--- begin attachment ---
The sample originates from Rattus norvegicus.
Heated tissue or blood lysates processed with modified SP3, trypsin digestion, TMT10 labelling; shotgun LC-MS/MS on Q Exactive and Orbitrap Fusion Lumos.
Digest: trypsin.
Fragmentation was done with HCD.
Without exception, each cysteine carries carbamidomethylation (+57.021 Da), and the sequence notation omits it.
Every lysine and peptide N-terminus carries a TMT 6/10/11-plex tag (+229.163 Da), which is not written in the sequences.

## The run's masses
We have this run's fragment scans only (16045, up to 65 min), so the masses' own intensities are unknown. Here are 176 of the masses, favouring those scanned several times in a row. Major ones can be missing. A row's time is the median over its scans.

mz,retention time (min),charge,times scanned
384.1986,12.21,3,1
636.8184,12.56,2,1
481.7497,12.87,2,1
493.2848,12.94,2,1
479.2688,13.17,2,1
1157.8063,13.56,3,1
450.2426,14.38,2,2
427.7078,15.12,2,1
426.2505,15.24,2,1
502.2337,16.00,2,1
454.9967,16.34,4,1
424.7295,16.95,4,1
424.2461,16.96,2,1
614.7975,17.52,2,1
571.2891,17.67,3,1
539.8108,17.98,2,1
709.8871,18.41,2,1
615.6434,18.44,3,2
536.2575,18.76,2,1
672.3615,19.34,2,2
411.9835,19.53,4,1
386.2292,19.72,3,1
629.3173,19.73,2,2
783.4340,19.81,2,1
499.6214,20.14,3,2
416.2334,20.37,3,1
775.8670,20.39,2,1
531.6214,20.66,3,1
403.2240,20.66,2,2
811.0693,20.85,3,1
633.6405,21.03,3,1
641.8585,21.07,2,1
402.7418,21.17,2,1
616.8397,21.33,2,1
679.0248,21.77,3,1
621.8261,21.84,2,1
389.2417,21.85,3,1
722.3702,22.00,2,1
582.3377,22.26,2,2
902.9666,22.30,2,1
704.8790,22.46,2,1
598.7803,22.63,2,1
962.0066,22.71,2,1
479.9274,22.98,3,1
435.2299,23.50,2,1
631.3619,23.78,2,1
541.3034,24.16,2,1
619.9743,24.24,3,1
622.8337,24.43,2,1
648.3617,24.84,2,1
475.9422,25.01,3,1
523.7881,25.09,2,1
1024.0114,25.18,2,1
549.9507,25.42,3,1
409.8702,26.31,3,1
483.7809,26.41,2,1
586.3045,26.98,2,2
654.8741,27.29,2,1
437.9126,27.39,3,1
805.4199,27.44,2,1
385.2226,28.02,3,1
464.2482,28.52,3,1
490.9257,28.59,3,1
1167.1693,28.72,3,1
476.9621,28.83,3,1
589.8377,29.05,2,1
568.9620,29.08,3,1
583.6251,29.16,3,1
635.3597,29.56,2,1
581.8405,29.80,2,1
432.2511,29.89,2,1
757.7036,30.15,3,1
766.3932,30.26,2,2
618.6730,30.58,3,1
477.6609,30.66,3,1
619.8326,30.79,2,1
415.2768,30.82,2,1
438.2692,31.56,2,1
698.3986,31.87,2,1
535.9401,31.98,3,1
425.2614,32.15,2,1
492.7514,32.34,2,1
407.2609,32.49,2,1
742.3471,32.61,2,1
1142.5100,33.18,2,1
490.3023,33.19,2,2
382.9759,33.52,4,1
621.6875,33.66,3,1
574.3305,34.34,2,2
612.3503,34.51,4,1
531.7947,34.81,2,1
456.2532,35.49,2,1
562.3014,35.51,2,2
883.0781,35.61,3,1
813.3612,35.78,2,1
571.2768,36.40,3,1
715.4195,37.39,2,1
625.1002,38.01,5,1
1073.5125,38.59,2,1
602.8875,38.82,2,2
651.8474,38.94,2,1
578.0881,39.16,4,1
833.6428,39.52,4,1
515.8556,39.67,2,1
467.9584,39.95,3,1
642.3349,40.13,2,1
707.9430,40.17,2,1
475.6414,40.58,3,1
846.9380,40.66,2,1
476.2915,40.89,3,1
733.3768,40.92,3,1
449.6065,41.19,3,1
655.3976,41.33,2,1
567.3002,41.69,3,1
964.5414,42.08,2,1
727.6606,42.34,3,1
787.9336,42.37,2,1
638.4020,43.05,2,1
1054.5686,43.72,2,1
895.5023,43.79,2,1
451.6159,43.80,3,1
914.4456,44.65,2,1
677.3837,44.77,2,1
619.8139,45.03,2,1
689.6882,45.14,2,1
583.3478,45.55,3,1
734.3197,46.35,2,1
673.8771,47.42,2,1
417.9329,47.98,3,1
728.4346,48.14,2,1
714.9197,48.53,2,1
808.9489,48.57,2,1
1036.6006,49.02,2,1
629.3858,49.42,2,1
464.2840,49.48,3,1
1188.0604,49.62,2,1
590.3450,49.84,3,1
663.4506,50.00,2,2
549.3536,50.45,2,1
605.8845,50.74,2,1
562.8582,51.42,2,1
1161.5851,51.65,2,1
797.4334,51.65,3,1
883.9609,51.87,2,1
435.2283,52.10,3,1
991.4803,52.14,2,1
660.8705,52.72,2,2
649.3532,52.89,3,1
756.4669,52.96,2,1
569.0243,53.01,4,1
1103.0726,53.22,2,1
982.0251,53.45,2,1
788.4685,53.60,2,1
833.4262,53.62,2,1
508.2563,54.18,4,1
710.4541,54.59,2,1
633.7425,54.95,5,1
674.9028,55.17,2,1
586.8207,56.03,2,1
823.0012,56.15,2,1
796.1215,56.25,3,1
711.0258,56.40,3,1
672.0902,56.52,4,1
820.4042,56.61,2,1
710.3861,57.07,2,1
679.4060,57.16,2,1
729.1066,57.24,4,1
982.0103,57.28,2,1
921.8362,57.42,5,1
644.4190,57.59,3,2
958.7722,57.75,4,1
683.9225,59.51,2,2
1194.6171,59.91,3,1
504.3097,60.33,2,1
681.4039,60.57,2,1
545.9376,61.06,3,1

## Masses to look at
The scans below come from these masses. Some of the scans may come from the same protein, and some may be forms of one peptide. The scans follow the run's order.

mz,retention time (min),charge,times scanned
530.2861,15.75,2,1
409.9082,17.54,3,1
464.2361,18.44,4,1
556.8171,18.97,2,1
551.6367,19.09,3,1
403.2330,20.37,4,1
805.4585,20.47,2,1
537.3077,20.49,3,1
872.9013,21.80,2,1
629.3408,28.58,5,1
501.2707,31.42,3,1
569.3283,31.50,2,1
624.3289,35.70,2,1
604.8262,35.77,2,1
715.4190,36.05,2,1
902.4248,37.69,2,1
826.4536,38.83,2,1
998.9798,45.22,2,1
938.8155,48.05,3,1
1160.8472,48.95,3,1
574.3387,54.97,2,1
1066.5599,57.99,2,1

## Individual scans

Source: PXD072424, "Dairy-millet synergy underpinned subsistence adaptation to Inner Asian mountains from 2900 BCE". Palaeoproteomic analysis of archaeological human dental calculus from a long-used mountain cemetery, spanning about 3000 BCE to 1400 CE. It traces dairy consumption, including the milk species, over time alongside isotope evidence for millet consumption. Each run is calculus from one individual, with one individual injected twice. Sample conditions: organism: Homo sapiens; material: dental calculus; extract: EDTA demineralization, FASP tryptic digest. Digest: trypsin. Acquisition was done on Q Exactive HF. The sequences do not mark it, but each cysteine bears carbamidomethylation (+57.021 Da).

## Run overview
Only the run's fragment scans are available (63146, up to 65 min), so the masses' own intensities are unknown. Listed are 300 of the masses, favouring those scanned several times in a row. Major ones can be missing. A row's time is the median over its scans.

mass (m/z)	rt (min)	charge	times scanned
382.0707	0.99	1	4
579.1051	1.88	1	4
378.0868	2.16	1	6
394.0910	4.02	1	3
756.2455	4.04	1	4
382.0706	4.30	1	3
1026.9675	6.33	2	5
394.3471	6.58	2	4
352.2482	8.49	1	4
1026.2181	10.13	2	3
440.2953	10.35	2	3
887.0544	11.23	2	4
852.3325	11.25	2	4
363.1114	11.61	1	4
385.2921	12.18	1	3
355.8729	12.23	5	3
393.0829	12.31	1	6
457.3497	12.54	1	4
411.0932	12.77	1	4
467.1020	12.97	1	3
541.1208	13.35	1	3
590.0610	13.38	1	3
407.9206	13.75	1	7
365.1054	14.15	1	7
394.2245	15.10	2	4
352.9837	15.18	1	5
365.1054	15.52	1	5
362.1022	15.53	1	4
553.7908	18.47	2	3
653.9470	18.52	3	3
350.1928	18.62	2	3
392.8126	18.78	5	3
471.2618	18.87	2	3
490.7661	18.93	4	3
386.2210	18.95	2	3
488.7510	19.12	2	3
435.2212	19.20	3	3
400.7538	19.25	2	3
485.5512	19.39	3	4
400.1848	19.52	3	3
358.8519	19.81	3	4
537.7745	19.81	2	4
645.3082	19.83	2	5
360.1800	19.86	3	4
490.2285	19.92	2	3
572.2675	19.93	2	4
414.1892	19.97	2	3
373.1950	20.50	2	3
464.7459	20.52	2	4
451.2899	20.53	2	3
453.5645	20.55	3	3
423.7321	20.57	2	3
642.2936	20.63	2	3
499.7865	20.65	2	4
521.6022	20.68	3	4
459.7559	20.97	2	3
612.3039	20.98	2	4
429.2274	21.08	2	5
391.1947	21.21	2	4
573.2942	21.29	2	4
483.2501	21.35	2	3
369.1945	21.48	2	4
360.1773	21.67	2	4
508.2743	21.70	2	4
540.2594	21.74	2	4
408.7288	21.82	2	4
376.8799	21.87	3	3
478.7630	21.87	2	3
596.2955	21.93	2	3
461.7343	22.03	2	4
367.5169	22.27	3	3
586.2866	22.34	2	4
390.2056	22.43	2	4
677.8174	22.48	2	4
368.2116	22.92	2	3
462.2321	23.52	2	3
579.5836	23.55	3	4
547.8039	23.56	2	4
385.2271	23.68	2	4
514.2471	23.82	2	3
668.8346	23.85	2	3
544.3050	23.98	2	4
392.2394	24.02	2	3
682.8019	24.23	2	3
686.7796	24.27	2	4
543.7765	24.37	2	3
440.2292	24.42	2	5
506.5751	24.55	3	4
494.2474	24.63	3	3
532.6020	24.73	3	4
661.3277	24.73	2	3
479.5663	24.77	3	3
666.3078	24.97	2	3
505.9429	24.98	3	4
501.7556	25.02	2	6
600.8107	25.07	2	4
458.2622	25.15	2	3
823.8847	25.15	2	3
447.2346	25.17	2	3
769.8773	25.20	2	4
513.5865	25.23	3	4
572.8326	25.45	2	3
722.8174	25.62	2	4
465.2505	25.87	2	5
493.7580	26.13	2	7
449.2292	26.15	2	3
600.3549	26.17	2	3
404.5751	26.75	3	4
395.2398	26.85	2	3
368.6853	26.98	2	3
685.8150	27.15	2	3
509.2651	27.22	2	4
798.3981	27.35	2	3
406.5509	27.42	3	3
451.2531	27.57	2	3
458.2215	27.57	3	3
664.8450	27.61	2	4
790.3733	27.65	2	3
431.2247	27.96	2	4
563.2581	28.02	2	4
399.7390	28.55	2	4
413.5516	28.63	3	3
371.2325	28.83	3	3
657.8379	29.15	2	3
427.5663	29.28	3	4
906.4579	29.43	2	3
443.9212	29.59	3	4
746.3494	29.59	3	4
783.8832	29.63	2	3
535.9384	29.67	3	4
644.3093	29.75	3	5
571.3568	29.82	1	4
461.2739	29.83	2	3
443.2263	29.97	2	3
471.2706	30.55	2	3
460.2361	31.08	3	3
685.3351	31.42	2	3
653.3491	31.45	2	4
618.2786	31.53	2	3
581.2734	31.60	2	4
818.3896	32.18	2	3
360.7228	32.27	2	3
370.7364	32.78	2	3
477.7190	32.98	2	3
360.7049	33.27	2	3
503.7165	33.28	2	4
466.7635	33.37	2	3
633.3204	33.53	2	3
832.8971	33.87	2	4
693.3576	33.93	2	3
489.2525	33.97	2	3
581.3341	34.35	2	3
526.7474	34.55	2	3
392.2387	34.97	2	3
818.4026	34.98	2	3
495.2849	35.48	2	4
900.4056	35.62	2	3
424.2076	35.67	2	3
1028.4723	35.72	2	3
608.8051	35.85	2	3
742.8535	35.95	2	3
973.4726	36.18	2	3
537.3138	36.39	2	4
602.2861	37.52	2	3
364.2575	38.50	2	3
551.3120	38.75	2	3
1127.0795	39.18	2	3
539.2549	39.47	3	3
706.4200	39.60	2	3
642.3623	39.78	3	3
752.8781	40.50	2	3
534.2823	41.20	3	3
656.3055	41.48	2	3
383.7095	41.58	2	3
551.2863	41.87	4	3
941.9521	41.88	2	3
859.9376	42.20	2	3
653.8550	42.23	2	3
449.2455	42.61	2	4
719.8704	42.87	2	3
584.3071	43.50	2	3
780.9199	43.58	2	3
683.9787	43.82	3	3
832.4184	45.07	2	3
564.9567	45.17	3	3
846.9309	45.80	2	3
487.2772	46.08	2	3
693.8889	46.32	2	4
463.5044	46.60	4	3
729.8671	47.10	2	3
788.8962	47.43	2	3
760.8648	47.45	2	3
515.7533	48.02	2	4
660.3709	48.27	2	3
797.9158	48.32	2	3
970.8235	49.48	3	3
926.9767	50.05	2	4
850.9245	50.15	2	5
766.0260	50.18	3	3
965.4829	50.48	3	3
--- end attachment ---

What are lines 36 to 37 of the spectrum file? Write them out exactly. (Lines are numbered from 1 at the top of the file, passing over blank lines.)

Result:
775.8670,20.39,2,1
531.6214,20.66,3,1